Midyat is a town in Mardin Province of Turkey. The ancient city is the center of a centuries-old Hurrian town in Southeast-Turkey. In its long history the city of Midyat has been ruled by various different leaders and nations.
Assyrians/Syriacs in Turkey are an indigenous Semitic-speaking ethnic group and minority of Turkey with a presence in the region dating to as far back as the 25th century BC, making them the oldest ethnic group in the nation. Some regions of what is now south eastern Turkey were an integral part of Assyria from the 25th century BC to the 7th century AD, including its final capital, Harran.
Inwardo or Gülgöze – is a village that lies very high, east of the city Midyat, in the Mardin Province of Turkey, and can be reached from Midyat on foot in 2 hours. The village was founded some time around the 10th century.
Beth Kustan is an Assyrian village in the Mardin Province of Turkey. It is located 26 kilometres from Midyat. In 2011 there were 95 people in the village.
İzbırak is a village in Mardin Province in southeastern Turkey. It is located in the district of Midyat and the historical region of Tur Abdin.
Altıntaş is a village in Mardin Province in southeastern Turkey. It is located in the district of Midyat and the historical region of Tur Abdin.
Polycarpus Augin Aydın, is the Metropolitan and Patriarchal Vicar for the Archdiocese of the Netherlands of the Syriac Orthodox Church. The Metropolitan Seat is located at St. Ephrem the Syrian Monastery in Glane/Losser, the Netherlands.
Taşköy is a village located in Nusaybin district of Mardin Province of Turkey. It is situated about 30 km south of Midyat and 6 km to Mor Gabriel Monastery. The village is located within the historic region of Tur Abdin.
Dioceses of the Syriac Orthodox Church: In the period of its greatest expansion, in the tenth century, the Syriac Orthodox Church had around 20 metropolitan dioceses and a little over a hundred suffragan dioceses. By the seventeenth century only 20 dioceses remained, reduced in the twentieth century to 10. The seat of Syriac Orthodox Patriarch of Antioch was at Mardin before the First World War, and thereafter in Deir Zaʿfaran, from 1932 in Homs, and finally from 1959 in Damascus.
Mount Izla, also Mountain of Nisibis or briefly in the 9th century Mount Kashyari, is a low mountain or ridge near Nisibis in what once was Sassanid Persia, but is now southeastern Turkey, along the border with Syria. The ridge is the location of dozens of ancient monasteries which were built in the early centuries of Christianity. In modern times, all of the monasteries are in ruins except for that of Mor Melke reconsecrated in the 1930s, Mor Yakub Monastery, founded in Dibek in 2012-2013, and the Monastery of Mor Augin which was refounded in 2008 after being abandoned in the 70’s.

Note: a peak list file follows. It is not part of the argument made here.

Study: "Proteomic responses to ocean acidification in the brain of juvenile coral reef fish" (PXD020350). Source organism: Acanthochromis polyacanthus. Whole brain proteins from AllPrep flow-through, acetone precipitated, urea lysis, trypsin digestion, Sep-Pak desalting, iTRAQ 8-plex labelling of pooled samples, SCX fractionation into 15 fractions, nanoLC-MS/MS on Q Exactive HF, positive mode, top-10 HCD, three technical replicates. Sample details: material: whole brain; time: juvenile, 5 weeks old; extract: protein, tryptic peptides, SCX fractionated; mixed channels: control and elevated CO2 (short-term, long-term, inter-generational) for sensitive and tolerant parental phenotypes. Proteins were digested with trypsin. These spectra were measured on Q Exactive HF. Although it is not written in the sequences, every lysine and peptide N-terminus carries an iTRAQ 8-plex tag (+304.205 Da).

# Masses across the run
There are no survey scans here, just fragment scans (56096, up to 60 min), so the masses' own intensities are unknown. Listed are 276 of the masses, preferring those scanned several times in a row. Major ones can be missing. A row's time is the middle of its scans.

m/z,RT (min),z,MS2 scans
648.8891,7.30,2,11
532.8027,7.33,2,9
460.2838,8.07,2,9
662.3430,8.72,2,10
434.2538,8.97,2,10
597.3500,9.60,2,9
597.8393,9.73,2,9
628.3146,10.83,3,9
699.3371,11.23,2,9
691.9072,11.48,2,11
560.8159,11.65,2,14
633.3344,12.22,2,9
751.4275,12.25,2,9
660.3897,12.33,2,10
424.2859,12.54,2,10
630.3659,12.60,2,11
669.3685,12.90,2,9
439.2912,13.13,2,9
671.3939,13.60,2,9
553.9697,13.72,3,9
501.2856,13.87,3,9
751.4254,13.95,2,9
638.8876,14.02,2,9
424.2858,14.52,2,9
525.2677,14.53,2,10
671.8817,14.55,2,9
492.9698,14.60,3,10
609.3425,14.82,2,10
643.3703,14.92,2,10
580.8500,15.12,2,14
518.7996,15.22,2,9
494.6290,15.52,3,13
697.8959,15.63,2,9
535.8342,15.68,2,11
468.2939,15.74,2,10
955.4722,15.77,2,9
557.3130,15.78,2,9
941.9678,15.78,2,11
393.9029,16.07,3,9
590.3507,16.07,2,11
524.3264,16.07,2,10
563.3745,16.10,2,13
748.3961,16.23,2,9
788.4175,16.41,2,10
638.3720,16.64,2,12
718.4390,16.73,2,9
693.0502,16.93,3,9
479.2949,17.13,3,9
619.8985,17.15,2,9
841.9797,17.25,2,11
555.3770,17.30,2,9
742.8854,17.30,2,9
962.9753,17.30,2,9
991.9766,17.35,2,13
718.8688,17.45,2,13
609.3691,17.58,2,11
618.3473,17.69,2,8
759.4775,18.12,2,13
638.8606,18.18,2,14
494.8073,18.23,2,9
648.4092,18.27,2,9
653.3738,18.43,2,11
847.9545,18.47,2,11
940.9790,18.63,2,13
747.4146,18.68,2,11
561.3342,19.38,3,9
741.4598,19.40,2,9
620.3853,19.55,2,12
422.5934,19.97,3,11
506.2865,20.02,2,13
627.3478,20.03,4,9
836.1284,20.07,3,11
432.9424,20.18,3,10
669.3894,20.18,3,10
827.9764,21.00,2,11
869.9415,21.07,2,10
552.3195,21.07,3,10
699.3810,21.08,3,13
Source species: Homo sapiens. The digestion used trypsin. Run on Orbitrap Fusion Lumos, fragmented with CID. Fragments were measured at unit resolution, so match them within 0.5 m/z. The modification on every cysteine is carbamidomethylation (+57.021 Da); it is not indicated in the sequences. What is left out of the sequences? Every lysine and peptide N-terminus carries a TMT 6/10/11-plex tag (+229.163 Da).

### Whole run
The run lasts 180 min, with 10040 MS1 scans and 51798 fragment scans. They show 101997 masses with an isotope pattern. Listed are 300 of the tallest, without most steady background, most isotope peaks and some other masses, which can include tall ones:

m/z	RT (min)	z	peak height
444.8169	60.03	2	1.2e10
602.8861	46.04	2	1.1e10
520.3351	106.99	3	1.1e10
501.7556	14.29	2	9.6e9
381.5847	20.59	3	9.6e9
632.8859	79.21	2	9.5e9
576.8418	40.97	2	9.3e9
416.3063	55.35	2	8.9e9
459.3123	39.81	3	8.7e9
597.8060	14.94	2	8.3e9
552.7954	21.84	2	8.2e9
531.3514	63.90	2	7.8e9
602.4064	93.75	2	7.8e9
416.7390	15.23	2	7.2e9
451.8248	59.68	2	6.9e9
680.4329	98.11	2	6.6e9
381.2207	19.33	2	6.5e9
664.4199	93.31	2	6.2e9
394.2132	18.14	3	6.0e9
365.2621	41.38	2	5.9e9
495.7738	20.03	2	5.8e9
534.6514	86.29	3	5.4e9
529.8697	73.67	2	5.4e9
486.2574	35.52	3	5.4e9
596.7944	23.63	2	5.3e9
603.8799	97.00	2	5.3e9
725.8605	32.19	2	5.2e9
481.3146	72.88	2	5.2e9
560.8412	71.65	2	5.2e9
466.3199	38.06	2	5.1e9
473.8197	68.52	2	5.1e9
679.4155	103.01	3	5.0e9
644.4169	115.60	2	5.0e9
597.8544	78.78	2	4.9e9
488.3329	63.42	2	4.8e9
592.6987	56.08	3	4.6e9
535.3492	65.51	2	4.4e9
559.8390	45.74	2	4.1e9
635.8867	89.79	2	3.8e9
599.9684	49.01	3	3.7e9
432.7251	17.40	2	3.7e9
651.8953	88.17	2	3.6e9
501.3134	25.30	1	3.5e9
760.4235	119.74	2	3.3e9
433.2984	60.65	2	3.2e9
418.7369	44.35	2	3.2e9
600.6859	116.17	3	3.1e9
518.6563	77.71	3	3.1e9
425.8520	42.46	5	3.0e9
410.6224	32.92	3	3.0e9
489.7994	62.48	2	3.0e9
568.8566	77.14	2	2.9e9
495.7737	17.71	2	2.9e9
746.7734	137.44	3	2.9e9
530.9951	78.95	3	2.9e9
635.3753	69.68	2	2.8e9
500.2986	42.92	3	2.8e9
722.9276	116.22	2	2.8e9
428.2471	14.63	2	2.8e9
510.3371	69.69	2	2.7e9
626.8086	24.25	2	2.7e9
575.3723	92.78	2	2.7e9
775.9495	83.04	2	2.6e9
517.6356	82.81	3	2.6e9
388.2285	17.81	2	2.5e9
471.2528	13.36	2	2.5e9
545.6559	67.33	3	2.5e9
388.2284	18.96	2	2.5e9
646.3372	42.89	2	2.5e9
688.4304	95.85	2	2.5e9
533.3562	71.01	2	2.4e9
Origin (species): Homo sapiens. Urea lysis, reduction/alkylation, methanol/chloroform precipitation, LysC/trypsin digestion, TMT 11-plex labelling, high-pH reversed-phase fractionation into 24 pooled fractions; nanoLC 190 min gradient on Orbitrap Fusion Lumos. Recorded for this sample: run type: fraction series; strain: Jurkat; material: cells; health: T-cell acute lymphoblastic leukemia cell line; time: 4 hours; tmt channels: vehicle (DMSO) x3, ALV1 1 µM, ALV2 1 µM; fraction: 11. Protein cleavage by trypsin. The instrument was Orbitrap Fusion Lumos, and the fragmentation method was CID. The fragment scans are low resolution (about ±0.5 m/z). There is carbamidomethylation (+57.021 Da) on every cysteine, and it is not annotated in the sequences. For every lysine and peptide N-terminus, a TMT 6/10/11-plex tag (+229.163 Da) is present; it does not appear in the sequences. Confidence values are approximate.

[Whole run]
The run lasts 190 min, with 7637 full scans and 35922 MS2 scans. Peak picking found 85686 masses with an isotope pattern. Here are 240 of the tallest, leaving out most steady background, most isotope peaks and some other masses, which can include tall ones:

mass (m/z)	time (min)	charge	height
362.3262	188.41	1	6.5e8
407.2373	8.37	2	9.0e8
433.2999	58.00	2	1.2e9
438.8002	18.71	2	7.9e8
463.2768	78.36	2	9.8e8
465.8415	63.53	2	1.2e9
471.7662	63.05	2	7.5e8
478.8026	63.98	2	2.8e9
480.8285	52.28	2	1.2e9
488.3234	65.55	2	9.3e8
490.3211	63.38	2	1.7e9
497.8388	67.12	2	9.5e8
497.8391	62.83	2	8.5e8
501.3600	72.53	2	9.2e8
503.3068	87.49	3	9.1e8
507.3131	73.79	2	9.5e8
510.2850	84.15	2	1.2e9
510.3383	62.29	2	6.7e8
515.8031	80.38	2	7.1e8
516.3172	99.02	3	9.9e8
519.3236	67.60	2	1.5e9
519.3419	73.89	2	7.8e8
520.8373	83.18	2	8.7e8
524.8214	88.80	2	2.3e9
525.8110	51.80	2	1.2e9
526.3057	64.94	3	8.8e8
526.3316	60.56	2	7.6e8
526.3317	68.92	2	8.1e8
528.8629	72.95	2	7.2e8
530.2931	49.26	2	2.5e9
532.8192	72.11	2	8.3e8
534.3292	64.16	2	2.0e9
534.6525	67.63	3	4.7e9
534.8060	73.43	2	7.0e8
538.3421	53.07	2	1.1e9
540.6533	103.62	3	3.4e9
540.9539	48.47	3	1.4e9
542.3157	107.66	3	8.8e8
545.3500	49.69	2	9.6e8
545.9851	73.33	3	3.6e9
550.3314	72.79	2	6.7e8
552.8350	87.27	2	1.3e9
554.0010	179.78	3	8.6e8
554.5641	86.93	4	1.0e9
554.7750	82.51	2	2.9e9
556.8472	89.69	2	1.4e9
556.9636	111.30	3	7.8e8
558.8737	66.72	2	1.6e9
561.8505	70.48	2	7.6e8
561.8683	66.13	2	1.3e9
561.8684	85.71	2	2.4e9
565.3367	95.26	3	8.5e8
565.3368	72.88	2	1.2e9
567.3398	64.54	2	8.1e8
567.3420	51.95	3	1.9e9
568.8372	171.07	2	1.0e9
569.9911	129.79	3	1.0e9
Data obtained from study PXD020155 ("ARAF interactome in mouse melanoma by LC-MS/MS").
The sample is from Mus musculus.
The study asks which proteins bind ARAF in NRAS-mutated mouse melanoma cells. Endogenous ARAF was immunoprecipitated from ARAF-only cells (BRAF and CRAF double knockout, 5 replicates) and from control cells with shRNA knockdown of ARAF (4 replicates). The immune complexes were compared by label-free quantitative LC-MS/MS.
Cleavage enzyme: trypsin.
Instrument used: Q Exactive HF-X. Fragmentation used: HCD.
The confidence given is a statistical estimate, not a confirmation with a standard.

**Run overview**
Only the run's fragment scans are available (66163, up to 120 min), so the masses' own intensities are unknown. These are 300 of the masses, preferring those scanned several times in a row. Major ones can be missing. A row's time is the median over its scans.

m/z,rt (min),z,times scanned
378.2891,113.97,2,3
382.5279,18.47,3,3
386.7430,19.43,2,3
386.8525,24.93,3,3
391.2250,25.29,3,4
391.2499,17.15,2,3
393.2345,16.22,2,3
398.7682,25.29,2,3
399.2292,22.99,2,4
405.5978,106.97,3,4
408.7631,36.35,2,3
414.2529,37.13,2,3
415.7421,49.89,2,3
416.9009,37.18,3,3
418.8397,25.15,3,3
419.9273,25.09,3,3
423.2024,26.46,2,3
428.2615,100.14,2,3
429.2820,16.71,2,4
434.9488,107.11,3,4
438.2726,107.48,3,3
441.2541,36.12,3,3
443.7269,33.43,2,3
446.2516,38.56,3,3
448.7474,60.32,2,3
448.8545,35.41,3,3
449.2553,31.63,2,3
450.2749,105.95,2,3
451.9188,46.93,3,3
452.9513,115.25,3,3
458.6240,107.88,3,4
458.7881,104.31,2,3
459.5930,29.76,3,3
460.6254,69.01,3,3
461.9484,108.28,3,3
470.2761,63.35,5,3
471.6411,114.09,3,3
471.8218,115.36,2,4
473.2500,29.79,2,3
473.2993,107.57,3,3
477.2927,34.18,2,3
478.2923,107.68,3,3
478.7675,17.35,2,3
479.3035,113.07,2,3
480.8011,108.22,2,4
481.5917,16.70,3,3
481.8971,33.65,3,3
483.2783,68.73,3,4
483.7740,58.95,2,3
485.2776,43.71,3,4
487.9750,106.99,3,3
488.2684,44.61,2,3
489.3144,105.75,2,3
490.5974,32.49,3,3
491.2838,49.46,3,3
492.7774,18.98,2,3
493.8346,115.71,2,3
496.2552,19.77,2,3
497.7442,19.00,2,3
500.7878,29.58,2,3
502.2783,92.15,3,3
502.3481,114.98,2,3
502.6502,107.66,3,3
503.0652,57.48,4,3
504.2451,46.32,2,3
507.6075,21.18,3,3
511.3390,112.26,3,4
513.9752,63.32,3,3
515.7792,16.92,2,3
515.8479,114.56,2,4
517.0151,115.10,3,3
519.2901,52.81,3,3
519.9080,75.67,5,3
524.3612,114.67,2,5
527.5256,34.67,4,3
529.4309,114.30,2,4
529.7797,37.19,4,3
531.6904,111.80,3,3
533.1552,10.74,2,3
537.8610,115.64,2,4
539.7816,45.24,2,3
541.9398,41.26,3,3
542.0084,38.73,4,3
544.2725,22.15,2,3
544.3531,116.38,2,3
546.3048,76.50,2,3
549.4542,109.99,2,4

Kafro also known as Elbeğendi is a village in Midyat District of Mardin Province, Turkey. It has a population of 50 people, all of whom are followers of the Syriac Orthodox Church. The village was abandoned during the 1990s due to the PKK conflicts and rising tension in the region, but has recently been repopulated.
Massacres of Diyarbakır were massacres that took place in the Diyarbekir Vilayet of the Ottoman Empire between the years of 1894 and 1896. The events were part of the Hamidian massacres and targeted the vilayet's Christian population – Armenians and Assyrians.
Arıca is a village in Batman Province in southeastern Turkey. It is located in the district of Gercüş and the historical region of Tur Abdin.
Catalcam or Dayro Daslibo in Syriac is a village in Mardin province in the Dargeçit district of Turkey.
Güngören is a village in the Midyat district of Mardin Province, Turkey.
Mor Yulios Elias Qoro (Elias Mar Julius) (1881–1962) was a Syriac Orthodox Church Bishop and the third Patriarchal delegate to Malankara. Born as Elias Malke Qoro at Mardin on August 1, 1881,educated at school of the Church of the Forty Martyrs of Sebaste. He joined Dairo d-Kurkmo(Mor Hananyo Monastery) in 1902, and became a monk on 16 June 1905. He was appointed secretary to Patriarch Ignatius Abded Aloho II in 1906, and was ordained kashisho in 1908.He met King Edward VI twice. He became abbot of Mor Hananyo Monastery in 1911, and was appointed director of its printing press.He was consecrated bishop on 23 September 1923 in the Church of the Forty Martyrs by Patriarch Ignatius Elias III,appointed to serve in Malankara. He served as Patriarchal Delegate to Malankara in 1927. In 1932, he established Mor Ignatius Dayro Manjinikkara on the tomb of Patriarch Elias III at Omallur, Kerala. He established and approved order for various monasteries and churches in Kerala. He died in 1962 at Omallur, Kerala,India and was buried at Mor Ignatius Dayro Manjinikkara.